What’s $5 Million Worth?
With his second trip to the All Star game now certain, Brewers RF Corey Hart just added a few million dollars to his 2011 salary. Who knows what he will demand in arbitration this coming off-season, but my guess is around $8 million. That’s a shiny nickel, to be sure. But I think the Brewers should not blink and pick up his deal.
However, they shouldn’t stop there. They should move him to first base — his original position — and find a team who can take Prince Fielder off their hands. There is no question in my mind that Hart will not be as productive as Fielder. But with Prince likely to make ~ $13 million next year, I think the gap between Corey’s numbers and Prince’s totals won’t be worth the extra $5 million Fielder will cost.
Let’s say both players revert to their means: Hart posting his present .811 career OPS in 2011, and Prince clocking in with his career average .925 OPS next season. I am not sure those .114 OPS points are worth $5 million, particularly when that money can be used to fill other gaps that can make the overall team better. Moreover, Fielder will likely bring more in trade than Corey, even considering Prince’s value is likely to be depressed given his less-than-stellar 2010 (at least to date), his defensive shortcomings and the likelihood that his genes probably are going to shorten the length of his effectiveness.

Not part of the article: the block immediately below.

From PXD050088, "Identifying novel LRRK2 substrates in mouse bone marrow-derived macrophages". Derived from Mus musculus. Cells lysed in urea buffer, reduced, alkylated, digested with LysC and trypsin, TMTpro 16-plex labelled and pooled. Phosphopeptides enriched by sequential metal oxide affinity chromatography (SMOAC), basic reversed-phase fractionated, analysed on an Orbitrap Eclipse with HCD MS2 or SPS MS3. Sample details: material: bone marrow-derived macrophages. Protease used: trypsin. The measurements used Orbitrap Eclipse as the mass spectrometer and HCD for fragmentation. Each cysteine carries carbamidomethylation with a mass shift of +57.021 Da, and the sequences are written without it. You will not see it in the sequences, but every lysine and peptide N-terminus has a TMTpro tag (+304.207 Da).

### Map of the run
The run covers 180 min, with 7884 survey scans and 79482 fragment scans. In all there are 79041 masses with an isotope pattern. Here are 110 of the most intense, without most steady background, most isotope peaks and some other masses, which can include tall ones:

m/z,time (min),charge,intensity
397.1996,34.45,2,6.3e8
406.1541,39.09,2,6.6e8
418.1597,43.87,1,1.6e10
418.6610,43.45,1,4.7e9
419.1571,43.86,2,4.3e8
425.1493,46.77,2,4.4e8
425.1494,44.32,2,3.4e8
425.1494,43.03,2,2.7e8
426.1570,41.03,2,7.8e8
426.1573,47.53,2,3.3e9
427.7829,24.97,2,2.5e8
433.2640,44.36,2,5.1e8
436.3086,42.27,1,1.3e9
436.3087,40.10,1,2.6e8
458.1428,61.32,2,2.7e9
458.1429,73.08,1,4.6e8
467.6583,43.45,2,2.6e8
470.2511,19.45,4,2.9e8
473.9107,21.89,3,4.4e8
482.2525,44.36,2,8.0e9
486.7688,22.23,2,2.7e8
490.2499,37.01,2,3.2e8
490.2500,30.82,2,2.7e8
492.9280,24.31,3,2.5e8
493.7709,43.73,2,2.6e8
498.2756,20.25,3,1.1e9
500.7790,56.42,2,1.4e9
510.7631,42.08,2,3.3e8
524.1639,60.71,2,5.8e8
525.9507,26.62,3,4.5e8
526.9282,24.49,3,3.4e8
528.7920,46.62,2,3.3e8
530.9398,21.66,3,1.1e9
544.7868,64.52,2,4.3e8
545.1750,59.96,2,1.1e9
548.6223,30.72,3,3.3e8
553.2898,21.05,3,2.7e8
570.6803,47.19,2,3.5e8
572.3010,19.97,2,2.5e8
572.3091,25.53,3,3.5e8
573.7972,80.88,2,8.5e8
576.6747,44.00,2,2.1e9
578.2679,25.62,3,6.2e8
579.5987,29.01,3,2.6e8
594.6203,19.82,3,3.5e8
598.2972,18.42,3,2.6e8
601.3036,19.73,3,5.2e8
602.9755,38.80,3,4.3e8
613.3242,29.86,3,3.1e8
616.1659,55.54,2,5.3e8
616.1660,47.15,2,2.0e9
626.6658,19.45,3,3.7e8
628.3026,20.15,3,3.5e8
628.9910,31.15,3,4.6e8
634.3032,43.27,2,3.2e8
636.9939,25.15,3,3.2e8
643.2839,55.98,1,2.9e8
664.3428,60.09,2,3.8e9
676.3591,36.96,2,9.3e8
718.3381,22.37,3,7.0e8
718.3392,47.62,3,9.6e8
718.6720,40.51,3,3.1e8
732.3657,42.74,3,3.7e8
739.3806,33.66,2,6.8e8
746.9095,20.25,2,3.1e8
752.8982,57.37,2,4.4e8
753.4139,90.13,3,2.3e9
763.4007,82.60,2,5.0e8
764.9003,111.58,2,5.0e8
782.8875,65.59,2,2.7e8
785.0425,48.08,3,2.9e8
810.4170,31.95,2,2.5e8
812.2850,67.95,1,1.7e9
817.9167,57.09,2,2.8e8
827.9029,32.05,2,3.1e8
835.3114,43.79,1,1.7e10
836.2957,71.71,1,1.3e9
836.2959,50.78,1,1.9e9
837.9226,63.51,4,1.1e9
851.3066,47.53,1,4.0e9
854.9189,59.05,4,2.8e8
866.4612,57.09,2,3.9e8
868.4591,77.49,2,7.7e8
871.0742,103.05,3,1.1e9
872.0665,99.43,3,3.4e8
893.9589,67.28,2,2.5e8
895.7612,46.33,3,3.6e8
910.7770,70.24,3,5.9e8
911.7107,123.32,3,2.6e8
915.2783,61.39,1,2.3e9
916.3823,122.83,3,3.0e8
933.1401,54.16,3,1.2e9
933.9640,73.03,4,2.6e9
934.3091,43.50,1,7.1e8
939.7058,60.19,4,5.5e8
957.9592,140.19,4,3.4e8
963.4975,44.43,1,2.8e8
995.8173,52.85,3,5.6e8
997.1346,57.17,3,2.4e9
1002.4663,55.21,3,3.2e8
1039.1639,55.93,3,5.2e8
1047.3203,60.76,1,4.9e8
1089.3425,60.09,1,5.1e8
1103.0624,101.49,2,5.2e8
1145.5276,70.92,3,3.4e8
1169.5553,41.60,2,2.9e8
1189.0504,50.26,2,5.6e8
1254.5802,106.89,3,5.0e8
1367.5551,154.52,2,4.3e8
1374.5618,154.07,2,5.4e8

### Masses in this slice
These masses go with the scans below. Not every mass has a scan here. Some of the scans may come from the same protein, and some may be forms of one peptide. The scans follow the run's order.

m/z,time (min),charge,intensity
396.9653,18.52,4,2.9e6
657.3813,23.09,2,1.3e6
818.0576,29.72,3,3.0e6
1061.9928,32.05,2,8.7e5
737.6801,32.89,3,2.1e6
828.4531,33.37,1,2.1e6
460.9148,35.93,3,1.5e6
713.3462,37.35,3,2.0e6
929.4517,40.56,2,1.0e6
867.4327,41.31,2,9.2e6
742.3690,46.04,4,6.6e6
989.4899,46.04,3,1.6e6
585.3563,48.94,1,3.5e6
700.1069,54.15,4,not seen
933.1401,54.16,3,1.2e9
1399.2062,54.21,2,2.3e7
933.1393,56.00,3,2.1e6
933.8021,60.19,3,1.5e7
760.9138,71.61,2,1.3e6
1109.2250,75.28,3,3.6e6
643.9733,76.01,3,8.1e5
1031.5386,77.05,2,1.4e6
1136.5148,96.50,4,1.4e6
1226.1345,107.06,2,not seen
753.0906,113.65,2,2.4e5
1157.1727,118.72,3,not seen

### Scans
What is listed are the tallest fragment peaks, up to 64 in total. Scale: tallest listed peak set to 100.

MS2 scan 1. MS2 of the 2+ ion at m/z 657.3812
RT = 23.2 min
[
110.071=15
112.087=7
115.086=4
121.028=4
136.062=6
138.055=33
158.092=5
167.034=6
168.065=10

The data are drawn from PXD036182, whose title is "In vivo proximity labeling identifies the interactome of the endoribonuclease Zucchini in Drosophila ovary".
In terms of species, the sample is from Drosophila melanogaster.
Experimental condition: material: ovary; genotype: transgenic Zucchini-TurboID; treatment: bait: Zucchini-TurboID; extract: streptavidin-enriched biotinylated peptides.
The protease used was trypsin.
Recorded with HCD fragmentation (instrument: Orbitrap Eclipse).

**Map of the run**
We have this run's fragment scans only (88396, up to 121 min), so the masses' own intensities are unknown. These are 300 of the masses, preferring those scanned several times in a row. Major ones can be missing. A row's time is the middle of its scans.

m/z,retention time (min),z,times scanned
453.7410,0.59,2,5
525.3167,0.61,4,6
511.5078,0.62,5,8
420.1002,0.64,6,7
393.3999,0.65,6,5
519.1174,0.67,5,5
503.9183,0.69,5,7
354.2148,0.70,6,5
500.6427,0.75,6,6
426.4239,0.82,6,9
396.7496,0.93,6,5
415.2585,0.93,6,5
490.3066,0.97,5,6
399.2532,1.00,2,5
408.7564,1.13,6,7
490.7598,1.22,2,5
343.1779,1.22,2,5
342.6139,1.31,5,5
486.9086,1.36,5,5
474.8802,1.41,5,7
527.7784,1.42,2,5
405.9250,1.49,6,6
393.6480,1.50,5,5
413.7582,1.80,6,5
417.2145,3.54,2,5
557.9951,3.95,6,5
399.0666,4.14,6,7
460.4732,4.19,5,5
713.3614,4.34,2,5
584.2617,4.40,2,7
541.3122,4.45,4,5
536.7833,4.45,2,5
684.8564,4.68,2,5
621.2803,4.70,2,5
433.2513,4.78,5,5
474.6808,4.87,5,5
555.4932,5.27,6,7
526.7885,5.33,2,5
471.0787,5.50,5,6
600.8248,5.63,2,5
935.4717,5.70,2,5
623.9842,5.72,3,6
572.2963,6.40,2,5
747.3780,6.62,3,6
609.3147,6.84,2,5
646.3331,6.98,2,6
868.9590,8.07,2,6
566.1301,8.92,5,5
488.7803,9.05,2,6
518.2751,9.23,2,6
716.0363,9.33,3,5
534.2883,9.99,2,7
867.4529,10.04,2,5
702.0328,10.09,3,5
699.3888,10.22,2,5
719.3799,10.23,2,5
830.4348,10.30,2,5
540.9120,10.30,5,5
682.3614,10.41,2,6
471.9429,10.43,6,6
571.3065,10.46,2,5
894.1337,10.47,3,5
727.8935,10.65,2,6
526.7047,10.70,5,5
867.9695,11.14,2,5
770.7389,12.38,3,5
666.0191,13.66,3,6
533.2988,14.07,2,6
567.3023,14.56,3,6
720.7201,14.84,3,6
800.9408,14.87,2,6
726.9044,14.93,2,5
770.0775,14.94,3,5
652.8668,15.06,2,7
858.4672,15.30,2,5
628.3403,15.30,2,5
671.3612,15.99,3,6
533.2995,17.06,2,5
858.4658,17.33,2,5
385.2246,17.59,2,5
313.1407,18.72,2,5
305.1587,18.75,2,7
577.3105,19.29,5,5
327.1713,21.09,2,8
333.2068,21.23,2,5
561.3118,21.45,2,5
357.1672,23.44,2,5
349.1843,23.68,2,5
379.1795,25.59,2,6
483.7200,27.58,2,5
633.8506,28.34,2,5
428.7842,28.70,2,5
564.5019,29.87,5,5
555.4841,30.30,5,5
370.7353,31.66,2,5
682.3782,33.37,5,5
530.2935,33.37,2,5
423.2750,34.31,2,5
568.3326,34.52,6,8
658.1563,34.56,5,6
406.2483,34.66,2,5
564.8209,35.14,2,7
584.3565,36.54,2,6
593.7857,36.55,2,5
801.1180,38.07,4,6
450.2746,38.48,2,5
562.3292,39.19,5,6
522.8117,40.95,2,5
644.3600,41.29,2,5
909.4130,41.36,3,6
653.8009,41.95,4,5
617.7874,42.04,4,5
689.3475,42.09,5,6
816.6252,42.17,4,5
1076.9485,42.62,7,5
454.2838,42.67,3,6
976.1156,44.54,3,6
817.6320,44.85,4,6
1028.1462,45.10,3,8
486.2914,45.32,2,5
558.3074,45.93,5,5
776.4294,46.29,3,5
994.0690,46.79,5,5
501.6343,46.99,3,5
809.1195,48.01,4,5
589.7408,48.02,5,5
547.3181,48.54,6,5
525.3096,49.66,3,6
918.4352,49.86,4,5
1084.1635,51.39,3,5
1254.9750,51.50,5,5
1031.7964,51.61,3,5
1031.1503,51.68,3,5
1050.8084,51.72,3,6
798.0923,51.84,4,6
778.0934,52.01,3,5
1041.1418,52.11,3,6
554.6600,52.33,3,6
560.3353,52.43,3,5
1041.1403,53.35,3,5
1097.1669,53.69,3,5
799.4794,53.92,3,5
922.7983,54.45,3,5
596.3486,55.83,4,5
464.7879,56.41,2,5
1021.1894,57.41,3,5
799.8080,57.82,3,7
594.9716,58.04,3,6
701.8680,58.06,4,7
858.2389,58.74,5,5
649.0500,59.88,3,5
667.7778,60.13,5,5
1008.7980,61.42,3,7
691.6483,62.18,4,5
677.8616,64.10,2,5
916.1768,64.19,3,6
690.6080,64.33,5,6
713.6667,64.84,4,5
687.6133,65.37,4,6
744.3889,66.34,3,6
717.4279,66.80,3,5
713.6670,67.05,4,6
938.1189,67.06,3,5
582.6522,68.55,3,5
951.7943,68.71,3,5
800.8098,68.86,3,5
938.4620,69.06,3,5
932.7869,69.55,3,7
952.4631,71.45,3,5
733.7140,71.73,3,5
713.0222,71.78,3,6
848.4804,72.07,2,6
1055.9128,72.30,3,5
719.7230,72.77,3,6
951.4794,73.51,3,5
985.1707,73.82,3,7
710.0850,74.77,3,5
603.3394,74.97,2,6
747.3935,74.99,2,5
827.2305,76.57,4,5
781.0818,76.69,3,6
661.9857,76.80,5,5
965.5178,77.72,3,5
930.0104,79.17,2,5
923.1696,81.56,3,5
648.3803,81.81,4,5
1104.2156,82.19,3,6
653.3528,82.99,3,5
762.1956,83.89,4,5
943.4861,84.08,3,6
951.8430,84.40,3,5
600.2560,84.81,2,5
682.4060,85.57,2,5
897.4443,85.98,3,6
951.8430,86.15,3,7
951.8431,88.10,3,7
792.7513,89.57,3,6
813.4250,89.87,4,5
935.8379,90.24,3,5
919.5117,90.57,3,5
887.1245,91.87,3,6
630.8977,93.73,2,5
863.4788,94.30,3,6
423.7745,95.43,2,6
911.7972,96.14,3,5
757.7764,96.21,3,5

Some have suggested trading both players as a way to gain more prospects and save even more payroll. I am not against this. However, at some point the team becomes far less competitive, and that will hurt attendance. The Brewers can still be credible on the field if they deal some of their offense as long as they gain more consistent pitching. I think they can best do that by taking what they can for Prince, installing Hart in his place and using the savings to plug other holes.